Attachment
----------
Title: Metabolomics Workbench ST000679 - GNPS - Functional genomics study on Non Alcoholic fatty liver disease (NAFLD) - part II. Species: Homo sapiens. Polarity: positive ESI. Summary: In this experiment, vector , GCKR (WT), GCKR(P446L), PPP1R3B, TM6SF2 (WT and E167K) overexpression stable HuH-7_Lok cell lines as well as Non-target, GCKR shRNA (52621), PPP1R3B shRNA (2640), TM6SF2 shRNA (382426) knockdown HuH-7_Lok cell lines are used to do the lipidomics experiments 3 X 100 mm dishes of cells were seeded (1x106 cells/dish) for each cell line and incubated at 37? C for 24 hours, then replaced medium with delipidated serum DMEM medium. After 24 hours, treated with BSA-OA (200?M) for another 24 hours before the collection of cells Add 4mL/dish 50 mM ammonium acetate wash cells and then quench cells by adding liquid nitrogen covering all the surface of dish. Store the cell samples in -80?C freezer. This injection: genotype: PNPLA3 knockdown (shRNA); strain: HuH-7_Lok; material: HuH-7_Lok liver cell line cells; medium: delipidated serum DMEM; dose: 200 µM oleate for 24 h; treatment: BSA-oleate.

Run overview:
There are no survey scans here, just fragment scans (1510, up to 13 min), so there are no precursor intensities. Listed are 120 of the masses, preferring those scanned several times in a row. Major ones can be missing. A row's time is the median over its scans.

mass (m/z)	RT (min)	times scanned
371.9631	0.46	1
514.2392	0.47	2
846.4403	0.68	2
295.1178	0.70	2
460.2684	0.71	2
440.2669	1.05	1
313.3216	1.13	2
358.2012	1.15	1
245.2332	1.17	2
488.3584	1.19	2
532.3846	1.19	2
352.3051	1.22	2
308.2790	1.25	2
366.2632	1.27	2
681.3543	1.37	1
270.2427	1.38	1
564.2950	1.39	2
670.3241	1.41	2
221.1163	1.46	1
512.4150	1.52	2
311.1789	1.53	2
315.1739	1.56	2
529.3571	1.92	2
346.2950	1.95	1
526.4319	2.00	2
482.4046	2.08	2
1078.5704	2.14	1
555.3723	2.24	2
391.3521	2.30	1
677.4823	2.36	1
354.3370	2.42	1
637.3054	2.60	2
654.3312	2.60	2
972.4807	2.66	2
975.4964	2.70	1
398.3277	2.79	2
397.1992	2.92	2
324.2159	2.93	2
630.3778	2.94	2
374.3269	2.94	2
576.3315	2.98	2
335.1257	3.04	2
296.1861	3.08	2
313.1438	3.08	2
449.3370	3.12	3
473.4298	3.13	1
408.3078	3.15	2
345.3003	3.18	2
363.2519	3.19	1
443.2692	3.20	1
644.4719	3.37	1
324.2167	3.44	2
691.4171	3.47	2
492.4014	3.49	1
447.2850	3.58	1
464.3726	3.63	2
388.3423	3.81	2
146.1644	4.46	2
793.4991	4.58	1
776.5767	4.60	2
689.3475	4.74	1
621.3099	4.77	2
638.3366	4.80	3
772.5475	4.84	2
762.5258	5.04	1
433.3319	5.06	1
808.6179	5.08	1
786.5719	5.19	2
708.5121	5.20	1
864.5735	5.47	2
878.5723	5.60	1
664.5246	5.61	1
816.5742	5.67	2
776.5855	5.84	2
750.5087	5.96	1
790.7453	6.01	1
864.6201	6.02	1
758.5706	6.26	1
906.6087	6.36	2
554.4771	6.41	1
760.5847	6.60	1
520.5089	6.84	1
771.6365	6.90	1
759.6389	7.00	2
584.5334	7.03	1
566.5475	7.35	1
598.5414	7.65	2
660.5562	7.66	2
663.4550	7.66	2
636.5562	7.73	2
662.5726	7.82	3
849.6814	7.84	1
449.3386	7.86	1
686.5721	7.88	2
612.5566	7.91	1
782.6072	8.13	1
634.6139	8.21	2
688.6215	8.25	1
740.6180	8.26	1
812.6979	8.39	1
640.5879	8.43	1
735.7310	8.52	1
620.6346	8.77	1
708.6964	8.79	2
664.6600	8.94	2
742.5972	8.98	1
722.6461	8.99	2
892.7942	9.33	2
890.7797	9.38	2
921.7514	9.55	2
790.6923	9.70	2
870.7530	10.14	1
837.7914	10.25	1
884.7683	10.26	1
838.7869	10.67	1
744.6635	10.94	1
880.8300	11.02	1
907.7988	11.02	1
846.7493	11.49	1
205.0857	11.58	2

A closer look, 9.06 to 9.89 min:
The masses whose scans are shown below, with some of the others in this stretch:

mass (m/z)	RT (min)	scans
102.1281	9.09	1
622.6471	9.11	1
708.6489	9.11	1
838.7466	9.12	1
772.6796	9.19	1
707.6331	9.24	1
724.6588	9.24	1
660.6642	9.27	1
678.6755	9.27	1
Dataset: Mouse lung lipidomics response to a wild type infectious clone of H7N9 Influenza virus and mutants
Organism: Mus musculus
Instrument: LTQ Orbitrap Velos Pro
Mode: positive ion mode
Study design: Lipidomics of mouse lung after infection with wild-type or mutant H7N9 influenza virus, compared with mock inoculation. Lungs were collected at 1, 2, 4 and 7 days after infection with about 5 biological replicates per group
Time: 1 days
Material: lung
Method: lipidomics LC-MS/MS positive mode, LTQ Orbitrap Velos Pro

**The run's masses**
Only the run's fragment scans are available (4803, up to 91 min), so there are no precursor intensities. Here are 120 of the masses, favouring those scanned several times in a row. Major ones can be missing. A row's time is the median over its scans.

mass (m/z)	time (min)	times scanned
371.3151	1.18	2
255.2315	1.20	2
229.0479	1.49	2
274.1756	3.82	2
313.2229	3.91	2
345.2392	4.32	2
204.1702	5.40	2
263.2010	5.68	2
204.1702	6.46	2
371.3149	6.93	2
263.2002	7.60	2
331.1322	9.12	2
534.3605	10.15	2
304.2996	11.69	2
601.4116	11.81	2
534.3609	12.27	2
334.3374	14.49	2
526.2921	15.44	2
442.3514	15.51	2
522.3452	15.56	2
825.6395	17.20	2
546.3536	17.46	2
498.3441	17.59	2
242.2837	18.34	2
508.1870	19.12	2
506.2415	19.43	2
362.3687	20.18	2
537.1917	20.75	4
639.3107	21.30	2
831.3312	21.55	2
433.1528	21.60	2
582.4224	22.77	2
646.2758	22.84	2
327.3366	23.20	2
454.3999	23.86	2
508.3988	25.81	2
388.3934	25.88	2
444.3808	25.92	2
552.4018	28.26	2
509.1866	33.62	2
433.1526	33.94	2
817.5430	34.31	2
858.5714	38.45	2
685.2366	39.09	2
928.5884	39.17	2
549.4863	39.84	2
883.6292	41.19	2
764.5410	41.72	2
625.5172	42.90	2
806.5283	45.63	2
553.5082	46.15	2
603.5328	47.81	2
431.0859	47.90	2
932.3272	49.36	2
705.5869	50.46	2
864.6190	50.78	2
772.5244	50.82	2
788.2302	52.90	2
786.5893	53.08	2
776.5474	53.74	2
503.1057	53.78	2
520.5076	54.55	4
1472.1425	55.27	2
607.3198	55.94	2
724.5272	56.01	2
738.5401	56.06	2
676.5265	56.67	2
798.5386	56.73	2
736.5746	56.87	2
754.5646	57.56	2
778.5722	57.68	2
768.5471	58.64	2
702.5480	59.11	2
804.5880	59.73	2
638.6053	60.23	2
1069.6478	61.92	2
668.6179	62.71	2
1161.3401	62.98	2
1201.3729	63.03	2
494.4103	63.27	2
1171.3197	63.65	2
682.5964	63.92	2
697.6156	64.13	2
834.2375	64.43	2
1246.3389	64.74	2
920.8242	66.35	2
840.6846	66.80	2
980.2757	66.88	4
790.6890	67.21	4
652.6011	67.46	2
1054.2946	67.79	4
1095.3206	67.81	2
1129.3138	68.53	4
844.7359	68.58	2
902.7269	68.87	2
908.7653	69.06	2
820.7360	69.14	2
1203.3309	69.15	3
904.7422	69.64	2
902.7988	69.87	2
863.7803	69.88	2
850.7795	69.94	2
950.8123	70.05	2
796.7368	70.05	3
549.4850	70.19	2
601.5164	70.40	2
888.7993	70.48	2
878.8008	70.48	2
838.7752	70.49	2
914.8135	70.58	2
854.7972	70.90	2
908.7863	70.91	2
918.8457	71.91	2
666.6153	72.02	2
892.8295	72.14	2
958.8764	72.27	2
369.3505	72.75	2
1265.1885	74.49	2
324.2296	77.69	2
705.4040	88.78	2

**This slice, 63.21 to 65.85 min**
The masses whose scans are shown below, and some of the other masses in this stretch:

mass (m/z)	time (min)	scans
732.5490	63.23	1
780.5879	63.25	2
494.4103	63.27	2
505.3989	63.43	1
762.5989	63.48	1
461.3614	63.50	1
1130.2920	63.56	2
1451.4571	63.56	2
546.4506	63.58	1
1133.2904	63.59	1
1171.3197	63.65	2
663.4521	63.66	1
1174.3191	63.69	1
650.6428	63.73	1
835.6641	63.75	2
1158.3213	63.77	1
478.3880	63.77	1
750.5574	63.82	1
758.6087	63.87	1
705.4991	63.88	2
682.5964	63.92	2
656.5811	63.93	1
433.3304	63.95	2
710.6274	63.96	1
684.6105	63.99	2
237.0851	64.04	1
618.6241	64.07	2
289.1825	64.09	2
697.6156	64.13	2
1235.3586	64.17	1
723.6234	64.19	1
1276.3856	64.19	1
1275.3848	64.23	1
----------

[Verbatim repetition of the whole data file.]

Title: Metabolomics Workbench ST000679 - GNPS - Functional genomics study on Non Alcoholic fatty liver disease (NAFLD) - part II. Species: Homo sapiens. Polarity: positive ESI. Summary: In this experiment, vector , GCKR (WT), GCKR(P446L), PPP1R3B, TM6SF2 (WT and E167K) overexpression stable HuH-7_Lok cell lines as well as Non-target, GCKR shRNA (52621), PPP1R3B shRNA (2640), TM6SF2 shRNA (382426) knockdown HuH-7_Lok cell lines are used to do the lipidomics experiments 3 X 100 mm dishes of cells were seeded (1x106 cells/dish) for each cell line and incubated at 37? C for 24 hours, then replaced medium with delipidated serum DMEM medium. After 24 hours, treated with BSA-OA (200?M) for another 24 hours before the collection of cells Add 4mL/dish 50 mM ammonium acetate wash cells and then quench cells by adding liquid nitrogen covering all the surface of dish. Store the cell samples in -80?C freezer. This injection: genotype: PNPLA3 knockdown (shRNA); strain: HuH-7_Lok; material: HuH-7_Lok liver cell line cells; medium: delipidated serum DMEM; dose: 200 µM oleate for 24 h; treatment: BSA-oleate.

Run overview:
There are no survey scans here, just fragment scans (1510, up to 13 min), so there are no precursor intensities. Listed are 120 of the masses, preferring those scanned several times in a row. Major ones can be missing. A row's time is the median over its scans.

mass (m/z)	RT (min)	times scanned
371.9631	0.46	1
514.2392	0.47	2
846.4403	0.68	2
295.1178	0.70	2
460.2684	0.71	2
440.2669	1.05	1
313.3216	1.13	2
358.2012	1.15	1
245.2332	1.17	2
488.3584	1.19	2
532.3846	1.19	2
352.3051	1.22	2
308.2790	1.25	2
366.2632	1.27	2
681.3543	1.37	1
270.2427	1.38	1
564.2950	1.39	2
670.3241	1.41	2
221.1163	1.46	1
512.4150	1.52	2
311.1789	1.53	2
315.1739	1.56	2
529.3571	1.92	2
346.2950	1.95	1
526.4319	2.00	2
482.4046	2.08	2
1078.5704	2.14	1
555.3723	2.24	2
391.3521	2.30	1
677.4823	2.36	1
354.3370	2.42	1
637.3054	2.60	2
654.3312	2.60	2
972.4807	2.66	2
975.4964	2.70	1
398.3277	2.79	2
397.1992	2.92	2
324.2159	2.93	2
630.3778	2.94	2
374.3269	2.94	2
576.3315	2.98	2
335.1257	3.04	2
296.1861	3.08	2
313.1438	3.08	2
449.3370	3.12	3
473.4298	3.13	1
408.3078	3.15	2
345.3003	3.18	2
363.2519	3.19	1
443.2692	3.20	1
644.4719	3.37	1
324.2167	3.44	2
691.4171	3.47	2
492.4014	3.49	1
447.2850	3.58	1
464.3726	3.63	2
388.3423	3.81	2
146.1644	4.46	2
793.4991	4.58	1
776.5767	4.60	2
689.3475	4.74	1
621.3099	4.77	2
638.3366	4.80	3
772.5475	4.84	2
762.5258	5.04	1
433.3319	5.06	1
808.6179	5.08	1
786.5719	5.19	2
708.5121	5.20	1
864.5735	5.47	2
878.5723	5.60	1
664.5246	5.61	1
816.5742	5.67	2
776.5855	5.84	2
750.5087	5.96	1
790.7453	6.01	1
864.6201	6.02	1
758.5706	6.26	1
906.6087	6.36	2
554.4771	6.41	1
760.5847	6.60	1
520.5089	6.84	1
771.6365	6.90	1
759.6389	7.00	2
584.5334	7.03	1
566.5475	7.35	1
598.5414	7.65	2
660.5562	7.66	2
663.4550	7.66	2
636.5562	7.73	2
662.5726	7.82	3
849.6814	7.84	1
449.3386	7.86	1
686.5721	7.88	2
612.5566	7.91	1
782.6072	8.13	1
634.6139	8.21	2
688.6215	8.25	1
740.6180	8.26	1
812.6979	8.39	1
640.5879	8.43	1
735.7310	8.52	1
620.6346	8.77	1
708.6964	8.79	2
664.6600	8.94	2
742.5972	8.98	1
722.6461	8.99	2
892.7942	9.33	2
890.7797	9.38	2
921.7514	9.55	2
790.6923	9.70	2
870.7530	10.14	1
837.7914	10.25	1
884.7683	10.26	1
838.7869	10.67	1
744.6635	10.94	1
880.8300	11.02	1
907.7988	11.02	1
846.7493	11.49	1
205.0857	11.58	2

A closer look, 9.06 to 9.89 min:
The masses whose scans are shown below, with some of the others in this stretch:

mass (m/z)	RT (min)	scans
102.1281	9.09	1
622.6471	9.11	1
708.6489	9.11	1
838.7466	9.12	1
772.6796	9.19	1
707.6331	9.24	1
724.6588	9.24	1
660.6642	9.27	1
678.6755	9.27	1
Dataset: Mouse lung lipidomics response to a wild type infectious clone of H7N9 Influenza virus and mutants
Organism: Mus musculus
Instrument: LTQ Orbitrap Velos Pro
Mode: positive ion mode
Study design: Lipidomics of mouse lung after infection with wild-type or mutant H7N9 influenza virus, compared with mock inoculation. Lungs were collected at 1, 2, 4 and 7 days after infection with about 5 biological replicates per group
Time: 1 days
Material: lung
Method: lipidomics LC-MS/MS positive mode, LTQ Orbitrap Velos Pro

**The run's masses**
Only the run's fragment scans are available (4803, up to 91 min), so there are no precursor intensities. Here are 120 of the masses, favouring those scanned several times in a row. Major ones can be missing. A row's time is the median over its scans.

mass (m/z)	time (min)	times scanned
371.3151	1.18	2
255.2315	1.20	2
229.0479	1.49	2
274.1756	3.82	2
313.2229	3.91	2
345.2392	4.32	2
204.1702	5.40	2
263.2010	5.68	2
204.1702	6.46	2
371.3149	6.93	2
263.2002	7.60	2
331.1322	9.12	2
534.3605	10.15	2
304.2996	11.69	2
601.4116	11.81	2
534.3609	12.27	2
334.3374	14.49	2
526.2921	15.44	2
442.3514	15.51	2
522.3452	15.56	2
825.6395	17.20	2
546.3536	17.46	2
498.3441	17.59	2
242.2837	18.34	2
508.1870	19.12	2
506.2415	19.43	2
362.3687	20.18	2
537.1917	20.75	4
639.3107	21.30	2
831.3312	21.55	2
433.1528	21.60	2
582.4224	22.77	2
646.2758	22.84	2
327.3366	23.20	2
454.3999	23.86	2
508.3988	25.81	2
388.3934	25.88	2
444.3808	25.92	2
552.4018	28.26	2
509.1866	33.62	2
433.1526	33.94	2
817.5430	34.31	2
858.5714	38.45	2
685.2366	39.09	2
928.5884	39.17	2
549.4863	39.84	2
883.6292	41.19	2
764.5410	41.72	2
625.5172	42.90	2
806.5283	45.63	2
553.5082	46.15	2
603.5328	47.81	2
431.0859	47.90	2
932.3272	49.36	2
705.5869	50.46	2
864.6190	50.78	2
772.5244	50.82	2
788.2302	52.90	2
786.5893	53.08	2
776.5474	53.74	2
503.1057	53.78	2
520.5076	54.55	4
1472.1425	55.27	2
607.3198	55.94	2
724.5272	56.01	2
738.5401	56.06	2
676.5265	56.67	2
798.5386	56.73	2
736.5746	56.87	2
754.5646	57.56	2
778.5722	57.68	2
768.5471	58.64	2
702.5480	59.11	2
804.5880	59.73	2
638.6053	60.23	2
1069.6478	61.92	2
668.6179	62.71	2
1161.3401	62.98	2
1201.3729	63.03	2
494.4103	63.27	2
1171.3197	63.65	2
682.5964	63.92	2
697.6156	64.13	2
834.2375	64.43	2
1246.3389	64.74	2
920.8242	66.35	2
840.6846	66.80	2
980.2757	66.88	4
790.6890	67.21	4
652.6011	67.46	2
1054.2946	67.79	4
1095.3206	67.81	2
1129.3138	68.53	4
844.7359	68.58	2
902.7269	68.87	2
908.7653	69.06	2
820.7360	69.14	2
1203.3309	69.15	3
904.7422	69.64	2
902.7988	69.87	2
863.7803	69.88	2
850.7795	69.94	2
950.8123	70.05	2
796.7368	70.05	3
549.4850	70.19	2
601.5164	70.40	2
888.7993	70.48	2
878.8008	70.48	2
838.7752	70.49	2
914.8135	70.58	2
854.7972	70.90	2
908.7863	70.91	2
918.8457	71.91	2
666.6153	72.02	2
892.8295	72.14	2
958.8764	72.27	2
369.3505	72.75	2
1265.1885	74.49	2
324.2296	77.69	2
705.4040	88.78	2

**This slice, 63.21 to 65.85 min**
The masses whose scans are shown below, and some of the other masses in this stretch:

mass (m/z)	time (min)	scans
732.5490	63.23	1
780.5879	63.25	2
494.4103	63.27	2
505.3989	63.43	1
762.5989	63.48	1
461.3614	63.50	1
1130.2920	63.56	2
1451.4571	63.56	2
546.4506	63.58	1
1133.2904	63.59	1
1171.3197	63.65	2
663.4521	63.66	1
1174.3191	63.69	1
650.6428	63.73	1
835.6641	63.75	2
1158.3213	63.77	1
478.3880	63.77	1
750.5574	63.82	1
758.6087	63.87	1
705.4991	63.88	2
682.5964	63.92	2
656.5811	63.93	1
433.3304	63.95	2
710.6274	63.96	1
684.6105	63.99	2
237.0851	64.04	1
618.6241	64.07	2
289.1825	64.09	2
697.6156	64.13	2
1235.3586	64.17	1
723.6234	64.19	1
1276.3856	64.19	1
1275.3848	64.23	1